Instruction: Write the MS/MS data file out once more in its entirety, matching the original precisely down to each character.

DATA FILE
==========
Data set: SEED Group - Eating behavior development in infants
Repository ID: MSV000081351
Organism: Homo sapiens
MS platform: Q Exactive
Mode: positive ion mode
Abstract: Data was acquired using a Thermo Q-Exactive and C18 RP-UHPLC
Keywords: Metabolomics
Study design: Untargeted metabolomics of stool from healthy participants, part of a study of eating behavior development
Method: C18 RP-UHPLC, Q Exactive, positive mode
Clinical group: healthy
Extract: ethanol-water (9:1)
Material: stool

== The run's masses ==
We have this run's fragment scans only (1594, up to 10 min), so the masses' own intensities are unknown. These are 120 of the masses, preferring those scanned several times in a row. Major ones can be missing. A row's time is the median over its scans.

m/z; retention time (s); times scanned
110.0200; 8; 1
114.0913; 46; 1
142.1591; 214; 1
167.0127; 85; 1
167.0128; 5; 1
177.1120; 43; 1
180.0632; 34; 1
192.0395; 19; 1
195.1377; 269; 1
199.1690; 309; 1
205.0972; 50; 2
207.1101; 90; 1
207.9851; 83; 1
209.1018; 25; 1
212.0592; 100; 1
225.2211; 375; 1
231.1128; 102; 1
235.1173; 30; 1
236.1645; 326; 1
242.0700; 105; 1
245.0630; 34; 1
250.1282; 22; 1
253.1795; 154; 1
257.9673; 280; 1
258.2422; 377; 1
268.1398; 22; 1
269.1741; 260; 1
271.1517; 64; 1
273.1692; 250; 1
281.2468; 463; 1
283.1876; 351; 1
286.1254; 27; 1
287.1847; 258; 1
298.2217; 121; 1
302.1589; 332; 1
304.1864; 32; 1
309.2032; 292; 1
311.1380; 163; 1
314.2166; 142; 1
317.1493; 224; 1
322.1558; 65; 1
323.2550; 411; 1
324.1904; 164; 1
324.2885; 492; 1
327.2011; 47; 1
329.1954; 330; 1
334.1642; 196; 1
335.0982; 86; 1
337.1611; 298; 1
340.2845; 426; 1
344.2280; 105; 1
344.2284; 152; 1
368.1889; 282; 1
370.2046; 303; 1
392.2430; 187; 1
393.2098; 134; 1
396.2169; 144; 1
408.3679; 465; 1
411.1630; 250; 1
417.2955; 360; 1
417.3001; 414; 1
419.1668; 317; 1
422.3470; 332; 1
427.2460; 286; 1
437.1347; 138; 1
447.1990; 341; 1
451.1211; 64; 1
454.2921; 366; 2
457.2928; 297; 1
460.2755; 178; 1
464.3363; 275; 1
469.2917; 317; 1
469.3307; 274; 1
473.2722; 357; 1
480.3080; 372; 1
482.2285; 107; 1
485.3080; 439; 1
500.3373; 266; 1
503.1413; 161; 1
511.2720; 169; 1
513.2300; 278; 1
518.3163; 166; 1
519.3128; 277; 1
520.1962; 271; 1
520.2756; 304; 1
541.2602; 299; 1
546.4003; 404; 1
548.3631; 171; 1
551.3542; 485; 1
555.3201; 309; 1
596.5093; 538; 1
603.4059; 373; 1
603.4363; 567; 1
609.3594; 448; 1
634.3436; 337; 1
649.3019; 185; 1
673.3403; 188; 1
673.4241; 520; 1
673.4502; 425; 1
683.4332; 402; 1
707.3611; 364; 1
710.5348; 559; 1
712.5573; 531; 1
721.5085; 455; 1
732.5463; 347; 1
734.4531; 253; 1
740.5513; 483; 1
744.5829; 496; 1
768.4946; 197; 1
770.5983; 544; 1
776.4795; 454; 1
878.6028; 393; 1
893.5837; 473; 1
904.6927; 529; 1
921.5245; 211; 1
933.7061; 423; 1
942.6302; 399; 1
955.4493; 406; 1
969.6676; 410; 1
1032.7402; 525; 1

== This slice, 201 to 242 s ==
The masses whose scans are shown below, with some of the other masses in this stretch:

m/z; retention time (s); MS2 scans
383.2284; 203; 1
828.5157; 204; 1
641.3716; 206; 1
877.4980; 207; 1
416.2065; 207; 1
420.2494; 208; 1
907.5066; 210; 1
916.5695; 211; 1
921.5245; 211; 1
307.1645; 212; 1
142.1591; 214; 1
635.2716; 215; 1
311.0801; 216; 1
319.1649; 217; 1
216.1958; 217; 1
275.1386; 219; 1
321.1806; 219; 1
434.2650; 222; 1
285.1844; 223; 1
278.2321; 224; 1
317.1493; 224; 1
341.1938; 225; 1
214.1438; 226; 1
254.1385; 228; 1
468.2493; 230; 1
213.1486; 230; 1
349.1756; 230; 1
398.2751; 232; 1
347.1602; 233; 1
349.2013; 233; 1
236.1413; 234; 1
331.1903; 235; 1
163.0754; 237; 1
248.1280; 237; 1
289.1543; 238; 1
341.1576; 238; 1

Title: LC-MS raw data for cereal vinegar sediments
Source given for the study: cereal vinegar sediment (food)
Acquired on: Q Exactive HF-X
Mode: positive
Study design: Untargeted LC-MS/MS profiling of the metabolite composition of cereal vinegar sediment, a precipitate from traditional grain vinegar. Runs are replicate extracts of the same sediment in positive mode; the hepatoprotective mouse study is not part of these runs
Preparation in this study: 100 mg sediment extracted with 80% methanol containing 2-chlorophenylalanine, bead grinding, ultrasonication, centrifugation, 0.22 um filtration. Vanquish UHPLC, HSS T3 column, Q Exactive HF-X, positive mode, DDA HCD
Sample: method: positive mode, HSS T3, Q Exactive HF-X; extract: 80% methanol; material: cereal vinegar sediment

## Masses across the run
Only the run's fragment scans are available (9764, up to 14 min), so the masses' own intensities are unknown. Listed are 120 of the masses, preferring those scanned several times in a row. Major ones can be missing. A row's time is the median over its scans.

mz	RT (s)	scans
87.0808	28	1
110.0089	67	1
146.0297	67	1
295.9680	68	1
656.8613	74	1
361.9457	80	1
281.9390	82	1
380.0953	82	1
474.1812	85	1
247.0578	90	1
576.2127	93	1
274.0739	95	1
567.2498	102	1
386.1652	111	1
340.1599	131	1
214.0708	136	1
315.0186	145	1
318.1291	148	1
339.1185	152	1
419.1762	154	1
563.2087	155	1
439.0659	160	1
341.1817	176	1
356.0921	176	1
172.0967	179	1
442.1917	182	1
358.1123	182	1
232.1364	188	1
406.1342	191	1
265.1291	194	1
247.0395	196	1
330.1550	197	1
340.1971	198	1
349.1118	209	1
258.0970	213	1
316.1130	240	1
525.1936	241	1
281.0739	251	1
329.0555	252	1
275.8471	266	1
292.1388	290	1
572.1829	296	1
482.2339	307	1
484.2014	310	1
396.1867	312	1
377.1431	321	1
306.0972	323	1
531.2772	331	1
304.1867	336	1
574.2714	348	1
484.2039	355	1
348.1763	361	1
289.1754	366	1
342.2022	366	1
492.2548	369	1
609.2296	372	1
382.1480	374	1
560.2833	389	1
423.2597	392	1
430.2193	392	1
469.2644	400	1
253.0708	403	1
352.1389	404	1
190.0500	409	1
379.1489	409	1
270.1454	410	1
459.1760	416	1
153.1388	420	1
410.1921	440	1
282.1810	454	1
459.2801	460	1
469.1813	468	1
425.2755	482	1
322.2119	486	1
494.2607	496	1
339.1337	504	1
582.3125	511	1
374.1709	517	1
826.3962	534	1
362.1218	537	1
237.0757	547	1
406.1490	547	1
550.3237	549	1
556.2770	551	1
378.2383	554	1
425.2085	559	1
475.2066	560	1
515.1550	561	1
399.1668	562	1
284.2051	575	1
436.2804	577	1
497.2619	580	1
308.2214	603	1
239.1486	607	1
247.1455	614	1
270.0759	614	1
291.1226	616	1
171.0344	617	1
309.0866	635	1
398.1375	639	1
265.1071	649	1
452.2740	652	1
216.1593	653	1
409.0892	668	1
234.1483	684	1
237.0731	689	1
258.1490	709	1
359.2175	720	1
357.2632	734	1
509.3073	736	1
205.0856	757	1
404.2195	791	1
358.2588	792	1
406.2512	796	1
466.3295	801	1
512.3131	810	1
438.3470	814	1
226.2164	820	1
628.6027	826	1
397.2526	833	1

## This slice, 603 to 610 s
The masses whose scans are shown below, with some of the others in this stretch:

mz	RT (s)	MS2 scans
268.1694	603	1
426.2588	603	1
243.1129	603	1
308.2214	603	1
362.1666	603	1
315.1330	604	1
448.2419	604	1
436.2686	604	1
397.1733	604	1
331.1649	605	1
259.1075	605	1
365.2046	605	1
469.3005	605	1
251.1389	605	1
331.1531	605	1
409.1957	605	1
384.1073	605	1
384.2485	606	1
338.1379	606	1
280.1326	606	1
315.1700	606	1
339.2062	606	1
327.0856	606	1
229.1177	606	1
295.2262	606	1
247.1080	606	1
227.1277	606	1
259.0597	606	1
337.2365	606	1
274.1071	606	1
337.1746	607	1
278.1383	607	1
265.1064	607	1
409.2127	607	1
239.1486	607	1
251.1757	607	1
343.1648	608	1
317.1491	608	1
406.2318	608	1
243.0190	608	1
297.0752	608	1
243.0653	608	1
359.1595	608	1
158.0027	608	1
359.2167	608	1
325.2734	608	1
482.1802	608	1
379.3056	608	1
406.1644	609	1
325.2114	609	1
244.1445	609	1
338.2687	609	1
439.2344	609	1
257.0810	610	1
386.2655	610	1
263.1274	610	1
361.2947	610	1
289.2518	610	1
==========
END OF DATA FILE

Data set: SEED Group - Eating behavior development in infants
Repository ID: MSV000081351
Organism: Homo sapiens
MS platform: Q Exactive
Mode: positive ion mode
Abstract: Data was acquired using a Thermo Q-Exactive and C18 RP-UHPLC
Keywords: Metabolomics
Study design: Untargeted metabolomics of stool from healthy participants, part of a study of eating behavior development
Method: C18 RP-UHPLC, Q Exactive, positive mode
Clinical group: healthy
Extract: ethanol-water (9:1)
Material: stool

== The run's masses ==
We have this run's fragment scans only (1594, up to 10 min), so the masses' own intensities are unknown. These are 120 of the masses, preferring those scanned several times in a row. Major ones can be missing. A row's time is the median over its scans.

m/z; retention time (s); times scanned
110.0200; 8; 1
114.0913; 46; 1
142.1591; 214; 1
167.0127; 85; 1
167.0128; 5; 1
177.1120; 43; 1
180.0632; 34; 1
192.0395; 19; 1
195.1377; 269; 1
199.1690; 309; 1
205.0972; 50; 2
207.1101; 90; 1
207.9851; 83; 1
209.1018; 25; 1
212.0592; 100; 1
225.2211; 375; 1
231.1128; 102; 1
235.1173; 30; 1
236.1645; 326; 1
242.0700; 105; 1
245.0630; 34; 1
250.1282; 22; 1
253.1795; 154; 1
257.9673; 280; 1
258.2422; 377; 1
268.1398; 22; 1
269.1741; 260; 1
271.1517; 64; 1
273.1692; 250; 1
281.2468; 463; 1
283.1876; 351; 1
286.1254; 27; 1
287.1847; 258; 1
298.2217; 121; 1
302.1589; 332; 1
304.1864; 32; 1
309.2032; 292; 1
311.1380; 163; 1
314.2166; 142; 1
317.1493; 224; 1
322.1558; 65; 1
323.2550; 411; 1
324.1904; 164; 1
324.2885; 492; 1
327.2011; 47; 1
329.1954; 330; 1
334.1642; 196; 1
335.0982; 86; 1
337.1611; 298; 1
340.2845; 426; 1
344.2280; 105; 1
344.2284; 152; 1
368.1889; 282; 1
370.2046; 303; 1
392.2430; 187; 1
393.2098; 134; 1
396.2169; 144; 1
408.3679; 465; 1
411.1630; 250; 1
417.2955; 360; 1
417.3001; 414; 1
419.1668; 317; 1
422.3470; 332; 1
427.2460; 286; 1
437.1347; 138; 1
447.1990; 341; 1
451.1211; 64; 1
454.2921; 366; 2
457.2928; 297; 1
460.2755; 178; 1
464.3363; 275; 1
469.2917; 317; 1
469.3307; 274; 1
473.2722; 357; 1
480.3080; 372; 1
482.2285; 107; 1
485.3080; 439; 1
500.3373; 266; 1
503.1413; 161; 1
511.2720; 169; 1
513.2300; 278; 1
518.3163; 166; 1
519.3128; 277; 1
520.1962; 271; 1
520.2756; 304; 1
541.2602; 299; 1
546.4003; 404; 1
548.3631; 171; 1
551.3542; 485; 1
555.3201; 309; 1
596.5093; 538; 1
603.4059; 373; 1
603.4363; 567; 1
609.3594; 448; 1
634.3436; 337; 1
649.3019; 185; 1
673.3403; 188; 1
673.4241; 520; 1
673.4502; 425; 1
683.4332; 402; 1
707.3611; 364; 1
710.5348; 559; 1
712.5573; 531; 1
721.5085; 455; 1
732.5463; 347; 1
734.4531; 253; 1
740.5513; 483; 1
744.5829; 496; 1
768.4946; 197; 1
770.5983; 544; 1
776.4795; 454; 1
878.6028; 393; 1
893.5837; 473; 1
904.6927; 529; 1
921.5245; 211; 1
933.7061; 423; 1
942.6302; 399; 1
955.4493; 406; 1
969.6676; 410; 1
1032.7402; 525; 1

== This slice, 201 to 242 s ==
The masses whose scans are shown below, with some of the other masses in this stretch:

m/z; retention time (s); MS2 scans
383.2284; 203; 1
828.5157; 204; 1
641.3716; 206; 1
877.4980; 207; 1
416.2065; 207; 1
420.2494; 208; 1
907.5066; 210; 1
916.5695; 211; 1
921.5245; 211; 1
307.1645; 212; 1
142.1591; 214; 1
635.2716; 215; 1
311.0801; 216; 1
319.1649; 217; 1
216.1958; 217; 1
275.1386; 219; 1
321.1806; 219; 1
434.2650; 222; 1
285.1844; 223; 1
278.2321; 224; 1
317.1493; 224; 1
341.1938; 225; 1
214.1438; 226; 1
254.1385; 228; 1
468.2493; 230; 1
213.1486; 230; 1
349.1756; 230; 1
398.2751; 232; 1
347.1602; 233; 1
349.2013; 233; 1
236.1413; 234; 1
331.1903; 235; 1
163.0754; 237; 1
248.1280; 237; 1
289.1543; 238; 1
341.1576; 238; 1

Title: LC-MS raw data for cereal vinegar sediments
Source given for the study: cereal vinegar sediment (food)
Acquired on: Q Exactive HF-X
Mode: positive
Study design: Untargeted LC-MS/MS profiling of the metabolite composition of cereal vinegar sediment, a precipitate from traditional grain vinegar. Runs are replicate extracts of the same sediment in positive mode; the hepatoprotective mouse study is not part of these runs
Preparation in this study: 100 mg sediment extracted with 80% methanol containing 2-chlorophenylalanine, bead grinding, ultrasonication, centrifugation, 0.22 um filtration. Vanquish UHPLC, HSS T3 column, Q Exactive HF-X, positive mode, DDA HCD
Sample: method: positive mode, HSS T3, Q Exactive HF-X; extract: 80% methanol; material: cereal vinegar sediment

## Masses across the run
Only the run's fragment scans are available (9764, up to 14 min), so the masses' own intensities are unknown. Listed are 120 of the masses, preferring those scanned several times in a row. Major ones can be missing. A row's time is the median over its scans.

mz	RT (s)	scans
87.0808	28	1
110.0089	67	1
146.0297	67	1
295.9680	68	1
656.8613	74	1
361.9457	80	1
281.9390	82	1
380.0953	82	1
474.1812	85	1
247.0578	90	1
576.2127	93	1
274.0739	95	1
567.2498	102	1
386.1652	111	1
340.1599	131	1
214.0708	136	1
315.0186	145	1
318.1291	148	1
339.1185	152	1
419.1762	154	1
563.2087	155	1
439.0659	160	1
341.1817	176	1
356.0921	176	1
172.0967	179	1
442.1917	182	1
358.1123	182	1
232.1364	188	1
406.1342	191	1
265.1291	194	1
247.0395	196	1
330.1550	197	1
340.1971	198	1
349.1118	209	1
258.0970	213	1
316.1130	240	1
525.1936	241	1
281.0739	251	1
329.0555	252	1
275.8471	266	1
292.1388	290	1
572.1829	296	1
482.2339	307	1
484.2014	310	1
396.1867	312	1
377.1431	321	1
306.0972	323	1
531.2772	331	1
304.1867	336	1
574.2714	348	1
484.2039	355	1
348.1763	361	1
289.1754	366	1
342.2022	366	1
492.2548	369	1
609.2296	372	1
382.1480	374	1
560.2833	389	1
423.2597	392	1
430.2193	392	1
469.2644	400	1
253.0708	403	1
352.1389	404	1
190.0500	409	1
379.1489	409	1
270.1454	410	1
459.1760	416	1
153.1388	420	1
410.1921	440	1
282.1810	454	1
459.2801	460	1
469.1813	468	1
425.2755	482	1
322.2119	486	1
494.2607	496	1
339.1337	504	1
582.3125	511	1
374.1709	517	1
826.3962	534	1
362.1218	537	1
237.0757	547	1
406.1490	547	1
550.3237	549	1
556.2770	551	1
378.2383	554	1
425.2085	559	1
475.2066	560	1
515.1550	561	1
399.1668	562	1
284.2051	575	1
436.2804	577	1
497.2619	580	1
308.2214	603	1
239.1486	607	1
247.1455	614	1
270.0759	614	1
291.1226	616	1
171.0344	617	1
309.0866	635	1
398.1375	639	1
265.1071	649	1
452.2740	652	1
216.1593	653	1
409.0892	668	1
234.1483	684	1
237.0731	689	1
258.1490	709	1
359.2175	720	1
357.2632	734	1
509.3073	736	1
205.0856	757	1
404.2195	791	1
358.2588	792	1
406.2512	796	1
466.3295	801	1
512.3131	810	1
438.3470	814	1
226.2164	820	1
628.6027	826	1
397.2526	833	1

## This slice, 603 to 610 s
The masses whose scans are shown below, with some of the others in this stretch:

mz	RT (s)	MS2 scans
268.1694	603	1
426.2588	603	1
243.1129	603	1
308.2214	603	1
362.1666	603	1
315.1330	604	1
448.2419	604	1
436.2686	604	1
397.1733	604	1
331.1649	605	1
259.1075	605	1
365.2046	605	1
469.3005	605	1
251.1389	605	1
331.1531	605	1
409.1957	605	1
384.1073	605	1
384.2485	606	1
338.1379	606	1
280.1326	606	1
315.1700	606	1
339.2062	606	1
327.0856	606	1
229.1177	606	1
295.2262	606	1
247.1080	606	1
227.1277	606	1
259.0597	606	1
337.2365	606	1
274.1071	606	1
337.1746	607	1
278.1383	607	1
265.1064	607	1
409.2127	607	1
239.1486	607	1
251.1757	607	1
343.1648	608	1
317.1491	608	1
406.2318	608	1
243.0190	608	1
297.0752	608	1
243.0653	608	1
359.1595	608	1
158.0027	608	1
359.2167	608	1
325.2734	608	1
482.1802	608	1
379.3056	608	1
406.1644	609	1
325.2114	609	1
244.1445	609	1
338.2687	609	1
439.2344	609	1
257.0810	610	1
386.2655	610	1
263.1274	610	1
361.2947	610	1
289.2518	610	1